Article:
Possibly worth checking into, maybe?

Regarding the knock sensor you mentioned... What conditions need to occur to produce a knock? I've never experienced it with any vehicle I've owned, but I've heard about it enough times to know that it's concerning. And, what does retarding the ignition have to do with it?

Sorry, I threw a lot at you at once. Take your time answering!
In short, if you advance ignition too much, it can cause the temperature/pressure to rise too high and cause spontaneous combustion elsewhere in the cylinder. AKA Detonation or pinging or knocking. I think technically pinging, knocking and detonation are different, but I don't recall the difference.

I had some pining on my F150 during low RPM acceleration. It fires cylinder 7 and 8 one right after the other. These two are the furthest cylinders from the distributor. It turns out that when the two wires are run parallel, the spark will jump from one wire to the other...even with new wires! Thus, a cylinder is fired 90 degrees too early! Ford put out a TSB telling shops to reroute the wires so they are no longer next to each other. Problem solved and no blown engine.

As for using a phone, my concern is physical interface to devices. How would I connect a SPI, UART and I2C device to a phone? Unless, are you talking about using a phone just as a touchscreen and letting the M5 do the heavy lifting?

Always interested in the gadgetry!

Might be worth noting that the accelerometer won't really tell you the lean angle, since from your frame of reference as you move through a turn you & the bike will perceive 'down' as skewed towards the outside of the curve. You'd need to mount a gyro & encoder to the frame to get a proper lean angle. Might be able to fudge it using overall g-forces as long as you assume you're running on flat ground? Will be curious where that calculation lands.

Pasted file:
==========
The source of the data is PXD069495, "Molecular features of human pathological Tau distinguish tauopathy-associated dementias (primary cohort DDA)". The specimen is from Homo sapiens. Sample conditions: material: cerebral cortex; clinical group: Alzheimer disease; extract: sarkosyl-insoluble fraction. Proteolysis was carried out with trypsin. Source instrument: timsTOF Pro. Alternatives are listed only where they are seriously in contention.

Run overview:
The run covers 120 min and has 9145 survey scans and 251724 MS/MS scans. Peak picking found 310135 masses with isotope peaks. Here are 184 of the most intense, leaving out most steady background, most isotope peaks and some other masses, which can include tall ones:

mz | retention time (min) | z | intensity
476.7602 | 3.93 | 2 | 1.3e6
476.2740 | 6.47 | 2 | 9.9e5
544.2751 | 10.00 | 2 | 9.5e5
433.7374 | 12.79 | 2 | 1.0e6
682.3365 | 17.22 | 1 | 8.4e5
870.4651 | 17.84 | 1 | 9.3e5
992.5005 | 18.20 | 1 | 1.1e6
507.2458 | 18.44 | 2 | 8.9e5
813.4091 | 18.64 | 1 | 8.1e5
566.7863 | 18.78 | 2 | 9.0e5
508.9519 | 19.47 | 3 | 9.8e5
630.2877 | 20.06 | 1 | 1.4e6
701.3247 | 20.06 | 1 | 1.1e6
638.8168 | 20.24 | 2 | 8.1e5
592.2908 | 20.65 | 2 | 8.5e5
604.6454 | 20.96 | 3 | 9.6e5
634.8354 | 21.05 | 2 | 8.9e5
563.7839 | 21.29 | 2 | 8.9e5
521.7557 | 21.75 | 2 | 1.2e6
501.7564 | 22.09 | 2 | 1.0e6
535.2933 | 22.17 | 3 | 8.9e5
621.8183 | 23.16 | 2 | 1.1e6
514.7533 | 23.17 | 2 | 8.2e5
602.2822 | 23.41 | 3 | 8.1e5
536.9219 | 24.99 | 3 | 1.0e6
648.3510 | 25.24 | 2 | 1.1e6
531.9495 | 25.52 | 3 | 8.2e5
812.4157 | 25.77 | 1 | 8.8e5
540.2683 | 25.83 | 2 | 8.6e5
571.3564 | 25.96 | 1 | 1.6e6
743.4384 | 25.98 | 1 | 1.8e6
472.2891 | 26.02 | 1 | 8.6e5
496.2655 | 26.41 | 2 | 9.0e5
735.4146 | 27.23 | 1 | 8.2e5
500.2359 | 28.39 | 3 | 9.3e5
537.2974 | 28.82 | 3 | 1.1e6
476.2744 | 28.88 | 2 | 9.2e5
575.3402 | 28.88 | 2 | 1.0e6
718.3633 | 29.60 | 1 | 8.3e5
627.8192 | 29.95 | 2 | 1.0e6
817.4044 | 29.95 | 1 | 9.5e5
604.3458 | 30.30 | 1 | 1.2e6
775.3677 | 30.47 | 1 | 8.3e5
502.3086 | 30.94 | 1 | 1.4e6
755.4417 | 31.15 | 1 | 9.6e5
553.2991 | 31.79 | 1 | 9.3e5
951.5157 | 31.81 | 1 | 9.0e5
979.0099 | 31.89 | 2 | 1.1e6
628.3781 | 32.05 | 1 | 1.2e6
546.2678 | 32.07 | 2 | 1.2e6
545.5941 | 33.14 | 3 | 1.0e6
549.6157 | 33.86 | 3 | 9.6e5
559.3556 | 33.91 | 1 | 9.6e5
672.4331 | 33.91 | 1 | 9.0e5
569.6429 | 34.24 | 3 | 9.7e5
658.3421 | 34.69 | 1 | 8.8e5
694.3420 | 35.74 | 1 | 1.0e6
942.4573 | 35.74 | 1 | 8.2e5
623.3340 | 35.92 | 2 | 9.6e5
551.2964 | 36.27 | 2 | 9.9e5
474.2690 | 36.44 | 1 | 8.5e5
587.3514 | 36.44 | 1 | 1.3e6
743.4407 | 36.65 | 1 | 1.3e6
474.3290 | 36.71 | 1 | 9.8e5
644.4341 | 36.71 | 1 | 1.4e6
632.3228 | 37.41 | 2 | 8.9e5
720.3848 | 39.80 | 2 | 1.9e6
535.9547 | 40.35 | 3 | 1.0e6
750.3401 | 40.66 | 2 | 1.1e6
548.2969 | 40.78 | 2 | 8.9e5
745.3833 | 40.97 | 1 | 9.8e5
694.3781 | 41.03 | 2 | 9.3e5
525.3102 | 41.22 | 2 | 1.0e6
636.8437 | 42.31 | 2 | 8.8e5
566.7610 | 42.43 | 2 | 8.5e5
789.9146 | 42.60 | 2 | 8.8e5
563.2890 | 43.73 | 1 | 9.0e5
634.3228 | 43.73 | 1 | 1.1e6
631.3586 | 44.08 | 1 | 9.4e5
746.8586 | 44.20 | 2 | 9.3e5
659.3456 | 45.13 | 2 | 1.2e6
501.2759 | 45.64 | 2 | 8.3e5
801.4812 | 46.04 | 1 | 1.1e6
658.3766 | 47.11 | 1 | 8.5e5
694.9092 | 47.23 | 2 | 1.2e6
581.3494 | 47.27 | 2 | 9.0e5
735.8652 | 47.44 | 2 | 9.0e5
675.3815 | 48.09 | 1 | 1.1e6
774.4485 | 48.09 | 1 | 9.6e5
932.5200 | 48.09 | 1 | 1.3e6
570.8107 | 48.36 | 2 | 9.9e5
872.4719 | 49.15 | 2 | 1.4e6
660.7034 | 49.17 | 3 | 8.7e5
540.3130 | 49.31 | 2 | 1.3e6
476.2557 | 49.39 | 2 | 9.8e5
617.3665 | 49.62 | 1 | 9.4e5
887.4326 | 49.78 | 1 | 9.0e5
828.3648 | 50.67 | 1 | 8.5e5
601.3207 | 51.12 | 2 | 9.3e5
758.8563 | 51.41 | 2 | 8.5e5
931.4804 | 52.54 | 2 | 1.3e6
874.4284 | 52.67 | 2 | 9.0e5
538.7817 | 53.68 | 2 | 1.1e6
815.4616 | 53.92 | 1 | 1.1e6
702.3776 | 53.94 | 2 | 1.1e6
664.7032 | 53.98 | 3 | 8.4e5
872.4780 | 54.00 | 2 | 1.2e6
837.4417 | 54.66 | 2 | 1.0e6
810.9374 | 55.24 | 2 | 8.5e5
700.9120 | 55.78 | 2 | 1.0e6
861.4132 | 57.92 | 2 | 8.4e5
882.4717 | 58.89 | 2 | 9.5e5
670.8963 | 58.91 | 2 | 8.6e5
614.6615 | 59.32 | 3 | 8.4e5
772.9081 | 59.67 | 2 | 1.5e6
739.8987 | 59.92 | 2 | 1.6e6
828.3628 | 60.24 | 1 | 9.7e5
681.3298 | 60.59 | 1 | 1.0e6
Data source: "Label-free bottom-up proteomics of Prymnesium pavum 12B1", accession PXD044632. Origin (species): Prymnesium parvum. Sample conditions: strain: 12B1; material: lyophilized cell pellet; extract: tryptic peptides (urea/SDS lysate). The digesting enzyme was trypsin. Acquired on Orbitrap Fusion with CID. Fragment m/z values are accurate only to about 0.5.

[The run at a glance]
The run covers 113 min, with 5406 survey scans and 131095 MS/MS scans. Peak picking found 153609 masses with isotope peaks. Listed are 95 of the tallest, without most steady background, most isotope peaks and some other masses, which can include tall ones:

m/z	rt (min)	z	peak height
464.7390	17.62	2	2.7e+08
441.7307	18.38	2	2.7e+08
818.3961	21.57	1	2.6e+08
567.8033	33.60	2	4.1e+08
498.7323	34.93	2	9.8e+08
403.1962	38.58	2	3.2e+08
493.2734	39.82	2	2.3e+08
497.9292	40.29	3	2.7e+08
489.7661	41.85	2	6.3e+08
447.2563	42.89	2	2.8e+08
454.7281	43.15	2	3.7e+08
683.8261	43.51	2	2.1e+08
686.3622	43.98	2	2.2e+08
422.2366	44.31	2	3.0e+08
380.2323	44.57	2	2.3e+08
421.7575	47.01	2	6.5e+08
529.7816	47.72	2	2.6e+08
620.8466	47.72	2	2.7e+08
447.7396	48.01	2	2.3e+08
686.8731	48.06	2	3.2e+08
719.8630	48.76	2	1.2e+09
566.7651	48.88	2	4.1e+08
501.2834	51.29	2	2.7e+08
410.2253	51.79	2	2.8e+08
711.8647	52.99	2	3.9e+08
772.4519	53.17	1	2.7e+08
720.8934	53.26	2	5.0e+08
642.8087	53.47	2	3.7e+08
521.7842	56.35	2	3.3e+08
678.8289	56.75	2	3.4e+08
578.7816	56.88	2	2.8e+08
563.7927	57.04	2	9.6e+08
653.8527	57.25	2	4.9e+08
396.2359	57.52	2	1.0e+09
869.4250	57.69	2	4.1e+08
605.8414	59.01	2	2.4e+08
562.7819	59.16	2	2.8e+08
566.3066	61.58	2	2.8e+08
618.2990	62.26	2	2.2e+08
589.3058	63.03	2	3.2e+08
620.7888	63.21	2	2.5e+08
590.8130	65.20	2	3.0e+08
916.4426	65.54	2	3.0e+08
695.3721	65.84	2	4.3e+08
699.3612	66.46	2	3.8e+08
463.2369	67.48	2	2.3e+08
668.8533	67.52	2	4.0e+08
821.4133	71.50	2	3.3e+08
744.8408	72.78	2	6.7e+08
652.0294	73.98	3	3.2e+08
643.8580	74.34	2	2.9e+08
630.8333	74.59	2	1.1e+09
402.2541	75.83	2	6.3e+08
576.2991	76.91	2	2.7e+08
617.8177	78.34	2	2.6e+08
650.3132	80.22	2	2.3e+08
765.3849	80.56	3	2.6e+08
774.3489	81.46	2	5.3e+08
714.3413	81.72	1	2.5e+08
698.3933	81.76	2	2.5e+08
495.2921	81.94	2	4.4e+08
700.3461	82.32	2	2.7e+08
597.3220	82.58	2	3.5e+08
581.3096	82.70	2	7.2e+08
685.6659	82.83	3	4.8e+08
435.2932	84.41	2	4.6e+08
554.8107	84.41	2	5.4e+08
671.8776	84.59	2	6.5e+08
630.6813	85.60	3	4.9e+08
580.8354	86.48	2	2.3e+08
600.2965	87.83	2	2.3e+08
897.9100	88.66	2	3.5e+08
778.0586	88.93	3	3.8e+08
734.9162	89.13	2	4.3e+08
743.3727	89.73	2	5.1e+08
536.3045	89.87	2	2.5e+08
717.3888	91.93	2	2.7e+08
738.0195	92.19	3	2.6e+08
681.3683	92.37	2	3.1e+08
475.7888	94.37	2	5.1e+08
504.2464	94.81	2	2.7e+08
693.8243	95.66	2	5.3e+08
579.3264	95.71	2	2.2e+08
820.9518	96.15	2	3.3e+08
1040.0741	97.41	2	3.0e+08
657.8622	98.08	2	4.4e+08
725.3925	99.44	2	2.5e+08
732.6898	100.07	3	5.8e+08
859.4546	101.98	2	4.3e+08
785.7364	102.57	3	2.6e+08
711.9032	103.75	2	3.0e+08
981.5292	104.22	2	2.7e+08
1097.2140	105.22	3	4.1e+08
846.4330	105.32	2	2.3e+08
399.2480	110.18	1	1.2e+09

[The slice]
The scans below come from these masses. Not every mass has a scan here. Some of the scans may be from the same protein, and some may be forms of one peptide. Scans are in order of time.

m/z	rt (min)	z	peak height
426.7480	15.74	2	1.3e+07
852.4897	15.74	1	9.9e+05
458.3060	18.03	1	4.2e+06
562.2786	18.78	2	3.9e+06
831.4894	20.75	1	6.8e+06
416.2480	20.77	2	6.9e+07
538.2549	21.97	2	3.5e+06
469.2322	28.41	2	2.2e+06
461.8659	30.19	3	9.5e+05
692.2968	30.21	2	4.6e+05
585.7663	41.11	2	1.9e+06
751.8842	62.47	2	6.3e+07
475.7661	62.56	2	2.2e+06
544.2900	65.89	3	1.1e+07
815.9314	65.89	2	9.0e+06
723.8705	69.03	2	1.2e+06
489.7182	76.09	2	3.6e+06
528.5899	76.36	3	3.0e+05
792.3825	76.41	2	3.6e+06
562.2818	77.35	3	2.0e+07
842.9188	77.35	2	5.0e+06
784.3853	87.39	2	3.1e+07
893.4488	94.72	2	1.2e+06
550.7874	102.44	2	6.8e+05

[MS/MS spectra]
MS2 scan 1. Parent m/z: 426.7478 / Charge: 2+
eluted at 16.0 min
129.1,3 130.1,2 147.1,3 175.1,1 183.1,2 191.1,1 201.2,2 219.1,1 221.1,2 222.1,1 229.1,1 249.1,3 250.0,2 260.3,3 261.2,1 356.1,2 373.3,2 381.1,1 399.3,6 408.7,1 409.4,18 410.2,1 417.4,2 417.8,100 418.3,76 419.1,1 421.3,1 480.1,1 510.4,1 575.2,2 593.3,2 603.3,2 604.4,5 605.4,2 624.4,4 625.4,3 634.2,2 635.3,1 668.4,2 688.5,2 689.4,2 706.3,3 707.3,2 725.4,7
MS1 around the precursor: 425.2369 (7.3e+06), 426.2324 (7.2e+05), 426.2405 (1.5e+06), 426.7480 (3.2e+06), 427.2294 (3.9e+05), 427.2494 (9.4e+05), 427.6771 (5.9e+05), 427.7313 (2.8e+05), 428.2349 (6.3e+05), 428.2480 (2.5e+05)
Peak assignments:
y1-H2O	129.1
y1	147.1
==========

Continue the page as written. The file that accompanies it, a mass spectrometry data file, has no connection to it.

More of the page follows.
Many accelerometers (including the ones in this device) also include gyros. So I'd be using the gyros for lean angle.

The accelerometer should allow a horsepower number, of sorts. The ScanGauge has a code I could input that would let it read horsepower. Maybe not a very precise reading but you could see if the number changed after tuning.
I'd be curious to run a WOT pull from 2k-8.5k and graph G-force vs RPM. I would expect it to roughly trace out the torque curve found on the dyno sheet that someone once posted here on the forum. It'd probably have to be 1st gear to avoid the effects of wind. But F = MA, so if we know A and M, we can calculate F. After more maths and gear ratios and tire diameters, you can get an approximate dyno run graph. Somewhere I have my bike weight written down. I rolled it 1 tire at a time onto a bathroom scale.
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Don't see why you wouldn't use a phone, and just attach all the sensors you want via bluetooth.